There was a line in The Light Fantastic that was a big piece of foreshadowing, Unseen University had never admitted women, muttering something about problems with the plumbing, but the real reason was an unspoken dread that if women were allowed to mess around with magic they would probably be embarrassingly good at it (Page 110). Equal Rites constantly asks the question, why can’t women be wizards? and nobody ever gives a better answer than “It’s never happened before” (Page 271). Esk is consistently told that “Women can’t be wizards” (Page 83) but I don’t think that it’ll be too much of a surprise when I tell you that Esk becomes a wizard by the end of the book and all it takes is a small-ish magical disaster threatening the Unseen University. It might signal a big social change for the Discworld but, the closest characters to the center of the events seem to take it in their stride once the decision to change has been made.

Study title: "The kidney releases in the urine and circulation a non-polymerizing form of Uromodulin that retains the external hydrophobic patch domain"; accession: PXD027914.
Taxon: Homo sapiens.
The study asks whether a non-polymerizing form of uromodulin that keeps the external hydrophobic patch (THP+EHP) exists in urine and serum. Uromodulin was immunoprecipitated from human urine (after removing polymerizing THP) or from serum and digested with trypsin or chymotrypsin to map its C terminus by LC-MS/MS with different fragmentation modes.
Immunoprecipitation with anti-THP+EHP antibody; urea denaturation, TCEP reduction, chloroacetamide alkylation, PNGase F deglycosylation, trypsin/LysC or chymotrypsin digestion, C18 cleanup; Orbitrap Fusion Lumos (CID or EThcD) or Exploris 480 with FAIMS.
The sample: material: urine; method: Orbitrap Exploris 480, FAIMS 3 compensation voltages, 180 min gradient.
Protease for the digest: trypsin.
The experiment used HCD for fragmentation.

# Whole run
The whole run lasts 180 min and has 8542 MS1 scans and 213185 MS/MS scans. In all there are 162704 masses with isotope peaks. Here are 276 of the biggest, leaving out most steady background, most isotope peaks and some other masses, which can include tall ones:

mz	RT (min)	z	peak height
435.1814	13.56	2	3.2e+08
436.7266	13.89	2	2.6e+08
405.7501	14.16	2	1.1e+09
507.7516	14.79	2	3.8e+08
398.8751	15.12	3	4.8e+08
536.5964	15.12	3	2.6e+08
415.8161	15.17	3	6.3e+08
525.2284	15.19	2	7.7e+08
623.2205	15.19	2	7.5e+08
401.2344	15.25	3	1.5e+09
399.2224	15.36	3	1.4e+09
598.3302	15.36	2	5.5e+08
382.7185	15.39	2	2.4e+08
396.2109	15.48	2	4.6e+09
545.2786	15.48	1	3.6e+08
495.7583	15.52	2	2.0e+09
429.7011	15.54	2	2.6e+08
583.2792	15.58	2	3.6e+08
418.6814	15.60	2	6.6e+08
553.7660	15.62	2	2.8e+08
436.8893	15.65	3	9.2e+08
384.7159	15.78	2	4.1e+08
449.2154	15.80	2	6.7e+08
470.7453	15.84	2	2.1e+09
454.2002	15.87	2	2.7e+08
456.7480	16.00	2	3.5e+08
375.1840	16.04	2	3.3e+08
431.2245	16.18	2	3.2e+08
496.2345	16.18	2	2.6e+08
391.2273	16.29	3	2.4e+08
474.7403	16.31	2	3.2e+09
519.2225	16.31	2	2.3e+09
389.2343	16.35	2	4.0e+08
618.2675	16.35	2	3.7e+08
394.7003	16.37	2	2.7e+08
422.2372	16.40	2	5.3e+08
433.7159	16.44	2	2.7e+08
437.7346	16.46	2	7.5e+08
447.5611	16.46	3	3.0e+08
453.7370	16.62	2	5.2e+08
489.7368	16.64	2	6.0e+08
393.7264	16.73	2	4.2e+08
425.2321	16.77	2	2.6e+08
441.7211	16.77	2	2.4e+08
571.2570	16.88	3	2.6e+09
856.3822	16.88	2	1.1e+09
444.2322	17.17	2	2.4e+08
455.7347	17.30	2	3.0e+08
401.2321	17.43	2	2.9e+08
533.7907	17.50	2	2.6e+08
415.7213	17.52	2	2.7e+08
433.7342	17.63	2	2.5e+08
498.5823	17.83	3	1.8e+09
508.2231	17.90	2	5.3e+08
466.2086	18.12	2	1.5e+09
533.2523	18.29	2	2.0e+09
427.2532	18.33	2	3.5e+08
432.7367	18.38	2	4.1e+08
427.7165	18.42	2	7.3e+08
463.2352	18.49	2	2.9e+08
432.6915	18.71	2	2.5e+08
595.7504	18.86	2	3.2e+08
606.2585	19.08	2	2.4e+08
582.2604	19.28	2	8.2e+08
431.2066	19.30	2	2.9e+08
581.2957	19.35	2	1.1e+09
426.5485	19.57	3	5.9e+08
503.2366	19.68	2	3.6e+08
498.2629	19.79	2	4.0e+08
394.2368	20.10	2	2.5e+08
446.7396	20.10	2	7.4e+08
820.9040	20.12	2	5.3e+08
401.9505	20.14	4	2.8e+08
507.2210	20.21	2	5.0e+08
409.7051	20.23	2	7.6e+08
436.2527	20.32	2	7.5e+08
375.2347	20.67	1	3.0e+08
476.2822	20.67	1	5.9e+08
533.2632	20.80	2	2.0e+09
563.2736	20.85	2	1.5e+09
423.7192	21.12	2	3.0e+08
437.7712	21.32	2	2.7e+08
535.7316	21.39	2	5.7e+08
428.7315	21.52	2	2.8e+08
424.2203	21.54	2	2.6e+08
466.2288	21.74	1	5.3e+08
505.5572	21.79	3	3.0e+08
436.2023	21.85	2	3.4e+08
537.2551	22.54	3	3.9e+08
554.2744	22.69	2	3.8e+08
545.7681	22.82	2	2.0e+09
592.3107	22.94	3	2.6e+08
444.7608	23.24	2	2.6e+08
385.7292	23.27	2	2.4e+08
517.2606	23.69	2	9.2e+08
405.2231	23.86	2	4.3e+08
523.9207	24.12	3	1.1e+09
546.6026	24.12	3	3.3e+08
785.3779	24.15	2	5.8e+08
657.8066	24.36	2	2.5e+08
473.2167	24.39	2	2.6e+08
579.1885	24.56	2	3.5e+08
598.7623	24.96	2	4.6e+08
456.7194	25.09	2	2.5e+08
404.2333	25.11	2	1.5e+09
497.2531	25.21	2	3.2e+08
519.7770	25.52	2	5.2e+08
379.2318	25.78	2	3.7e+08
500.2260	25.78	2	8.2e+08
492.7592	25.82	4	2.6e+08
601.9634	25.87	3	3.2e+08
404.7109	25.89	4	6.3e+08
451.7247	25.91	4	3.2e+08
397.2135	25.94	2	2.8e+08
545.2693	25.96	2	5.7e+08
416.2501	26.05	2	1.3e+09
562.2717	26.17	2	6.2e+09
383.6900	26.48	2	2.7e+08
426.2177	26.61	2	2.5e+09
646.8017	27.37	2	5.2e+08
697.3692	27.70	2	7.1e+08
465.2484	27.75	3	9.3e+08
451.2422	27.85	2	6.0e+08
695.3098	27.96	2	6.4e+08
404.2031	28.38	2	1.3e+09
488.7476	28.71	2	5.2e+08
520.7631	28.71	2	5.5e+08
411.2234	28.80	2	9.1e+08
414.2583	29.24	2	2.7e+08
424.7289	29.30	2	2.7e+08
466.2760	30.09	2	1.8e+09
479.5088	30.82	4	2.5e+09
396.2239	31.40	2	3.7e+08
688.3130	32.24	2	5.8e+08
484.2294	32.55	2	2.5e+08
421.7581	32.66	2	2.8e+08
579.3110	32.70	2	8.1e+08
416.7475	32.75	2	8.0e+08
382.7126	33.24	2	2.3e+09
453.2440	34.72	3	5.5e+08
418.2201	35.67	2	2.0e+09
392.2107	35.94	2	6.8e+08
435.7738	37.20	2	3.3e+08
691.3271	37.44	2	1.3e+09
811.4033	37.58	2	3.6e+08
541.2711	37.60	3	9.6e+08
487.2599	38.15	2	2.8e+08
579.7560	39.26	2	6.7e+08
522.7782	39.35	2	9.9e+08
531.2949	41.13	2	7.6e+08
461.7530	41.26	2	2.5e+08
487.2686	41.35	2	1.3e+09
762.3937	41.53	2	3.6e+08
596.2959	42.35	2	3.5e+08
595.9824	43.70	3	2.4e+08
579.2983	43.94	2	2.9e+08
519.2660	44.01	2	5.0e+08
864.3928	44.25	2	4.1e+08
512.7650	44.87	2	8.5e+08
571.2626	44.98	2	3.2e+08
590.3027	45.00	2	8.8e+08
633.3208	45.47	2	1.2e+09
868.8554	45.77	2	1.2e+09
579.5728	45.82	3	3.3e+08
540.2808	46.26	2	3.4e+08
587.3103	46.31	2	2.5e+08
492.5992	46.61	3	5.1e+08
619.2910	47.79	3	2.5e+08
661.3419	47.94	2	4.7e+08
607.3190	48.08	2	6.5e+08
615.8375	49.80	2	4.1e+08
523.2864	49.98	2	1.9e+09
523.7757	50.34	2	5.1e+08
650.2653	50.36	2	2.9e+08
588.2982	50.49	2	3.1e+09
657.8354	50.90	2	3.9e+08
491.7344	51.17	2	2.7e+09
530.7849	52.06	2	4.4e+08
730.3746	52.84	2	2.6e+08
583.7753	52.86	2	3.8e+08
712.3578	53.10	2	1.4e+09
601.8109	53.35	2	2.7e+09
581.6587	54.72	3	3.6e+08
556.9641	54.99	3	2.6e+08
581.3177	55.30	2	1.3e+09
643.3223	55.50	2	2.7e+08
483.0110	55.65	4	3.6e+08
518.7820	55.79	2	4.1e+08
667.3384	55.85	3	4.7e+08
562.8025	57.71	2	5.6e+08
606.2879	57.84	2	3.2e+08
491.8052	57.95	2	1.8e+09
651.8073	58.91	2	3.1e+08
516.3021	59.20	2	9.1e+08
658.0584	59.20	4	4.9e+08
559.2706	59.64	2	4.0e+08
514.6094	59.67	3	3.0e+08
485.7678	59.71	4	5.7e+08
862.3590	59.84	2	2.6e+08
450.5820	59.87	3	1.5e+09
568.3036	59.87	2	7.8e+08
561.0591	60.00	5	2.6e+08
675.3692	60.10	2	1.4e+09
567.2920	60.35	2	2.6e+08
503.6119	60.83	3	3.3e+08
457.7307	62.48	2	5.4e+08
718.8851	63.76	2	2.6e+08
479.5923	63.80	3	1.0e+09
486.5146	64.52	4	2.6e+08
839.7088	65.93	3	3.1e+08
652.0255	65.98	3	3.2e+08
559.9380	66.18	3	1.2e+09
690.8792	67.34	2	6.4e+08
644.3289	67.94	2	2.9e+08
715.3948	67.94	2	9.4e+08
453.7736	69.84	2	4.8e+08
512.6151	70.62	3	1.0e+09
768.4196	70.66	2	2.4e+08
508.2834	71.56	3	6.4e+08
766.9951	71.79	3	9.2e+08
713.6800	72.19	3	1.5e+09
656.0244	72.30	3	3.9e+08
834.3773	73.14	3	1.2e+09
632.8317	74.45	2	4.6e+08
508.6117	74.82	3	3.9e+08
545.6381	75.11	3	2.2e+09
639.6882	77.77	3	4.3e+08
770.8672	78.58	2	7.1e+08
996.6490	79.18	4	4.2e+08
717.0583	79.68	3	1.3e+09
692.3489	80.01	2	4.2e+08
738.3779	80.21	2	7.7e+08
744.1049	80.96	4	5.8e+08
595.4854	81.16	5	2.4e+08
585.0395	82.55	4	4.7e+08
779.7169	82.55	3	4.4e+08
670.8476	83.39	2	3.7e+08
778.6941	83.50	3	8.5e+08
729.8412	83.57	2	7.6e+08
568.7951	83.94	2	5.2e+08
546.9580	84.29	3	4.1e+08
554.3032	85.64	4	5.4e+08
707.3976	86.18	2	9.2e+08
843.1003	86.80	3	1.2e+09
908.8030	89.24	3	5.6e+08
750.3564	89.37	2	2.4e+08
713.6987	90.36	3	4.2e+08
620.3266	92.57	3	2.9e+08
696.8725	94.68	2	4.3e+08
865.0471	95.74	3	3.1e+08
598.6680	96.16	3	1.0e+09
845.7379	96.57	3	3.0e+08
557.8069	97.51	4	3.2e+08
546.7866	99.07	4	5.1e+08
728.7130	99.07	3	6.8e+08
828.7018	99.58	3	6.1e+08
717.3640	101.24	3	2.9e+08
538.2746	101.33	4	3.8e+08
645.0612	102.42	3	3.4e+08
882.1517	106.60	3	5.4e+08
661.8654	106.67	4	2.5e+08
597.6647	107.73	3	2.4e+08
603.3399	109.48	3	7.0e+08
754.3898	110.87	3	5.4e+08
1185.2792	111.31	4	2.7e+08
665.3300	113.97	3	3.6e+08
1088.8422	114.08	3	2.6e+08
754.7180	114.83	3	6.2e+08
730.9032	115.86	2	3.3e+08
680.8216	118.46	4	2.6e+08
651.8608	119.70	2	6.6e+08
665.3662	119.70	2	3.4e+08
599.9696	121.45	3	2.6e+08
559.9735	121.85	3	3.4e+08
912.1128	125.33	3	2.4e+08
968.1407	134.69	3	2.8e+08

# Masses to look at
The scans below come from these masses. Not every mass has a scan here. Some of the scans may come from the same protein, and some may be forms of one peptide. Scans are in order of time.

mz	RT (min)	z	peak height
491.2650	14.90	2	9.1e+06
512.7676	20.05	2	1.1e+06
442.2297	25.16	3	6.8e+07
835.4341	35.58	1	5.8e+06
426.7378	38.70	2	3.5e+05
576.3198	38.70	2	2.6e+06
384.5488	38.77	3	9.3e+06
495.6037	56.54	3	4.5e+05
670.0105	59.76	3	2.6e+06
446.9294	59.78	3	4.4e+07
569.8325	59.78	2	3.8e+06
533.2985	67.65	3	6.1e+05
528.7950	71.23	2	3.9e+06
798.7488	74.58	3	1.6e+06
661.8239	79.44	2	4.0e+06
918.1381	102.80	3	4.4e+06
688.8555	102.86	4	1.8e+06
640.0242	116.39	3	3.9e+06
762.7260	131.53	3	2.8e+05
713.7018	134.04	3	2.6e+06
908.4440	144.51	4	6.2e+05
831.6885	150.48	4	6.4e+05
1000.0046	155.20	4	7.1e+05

Of course, I highly admire Terry Pratchett’s world-building abilities but, honestly, I wasn’t sure how I felt about Equal Rites after I finished it. There weren’t as many laugh-out-loud moments compared to The Light Fantastic but, I liked the way it dealt with the sexism in education on the Discworld (let’s be honest, it’s relatable) and there were concepts I loved such as the difference between witch magic and wizard magic. Esk was supposed to be the main character since that the book started with her birth and the rest of the story was influenced by her destiny. In the climax of the book Esk’s full potential is revealed but in the rest of the book I found the character’s surrounding Esk to be more interesting. For example, Granny Weatherwax was practically a force of nature as she could take on the highest of wizards when she was in a bad, determined mood and I loved her practical, yet flexible way of looking at the world. Esk didn’t have a lot, if any, influence over events and yes, that may be due to the fact that she was only nine years-old by the time the book ends. When it comes to Esk’s magic, Granny puts it succinctly, ‘the staff uses itself or it uses her, but she’s never been able to use it, d’you see?’ (page 271). Esk’s future life might be what she chose but her passivity in her own life before that point doesn’t necessarily make her the most interesting character in the book.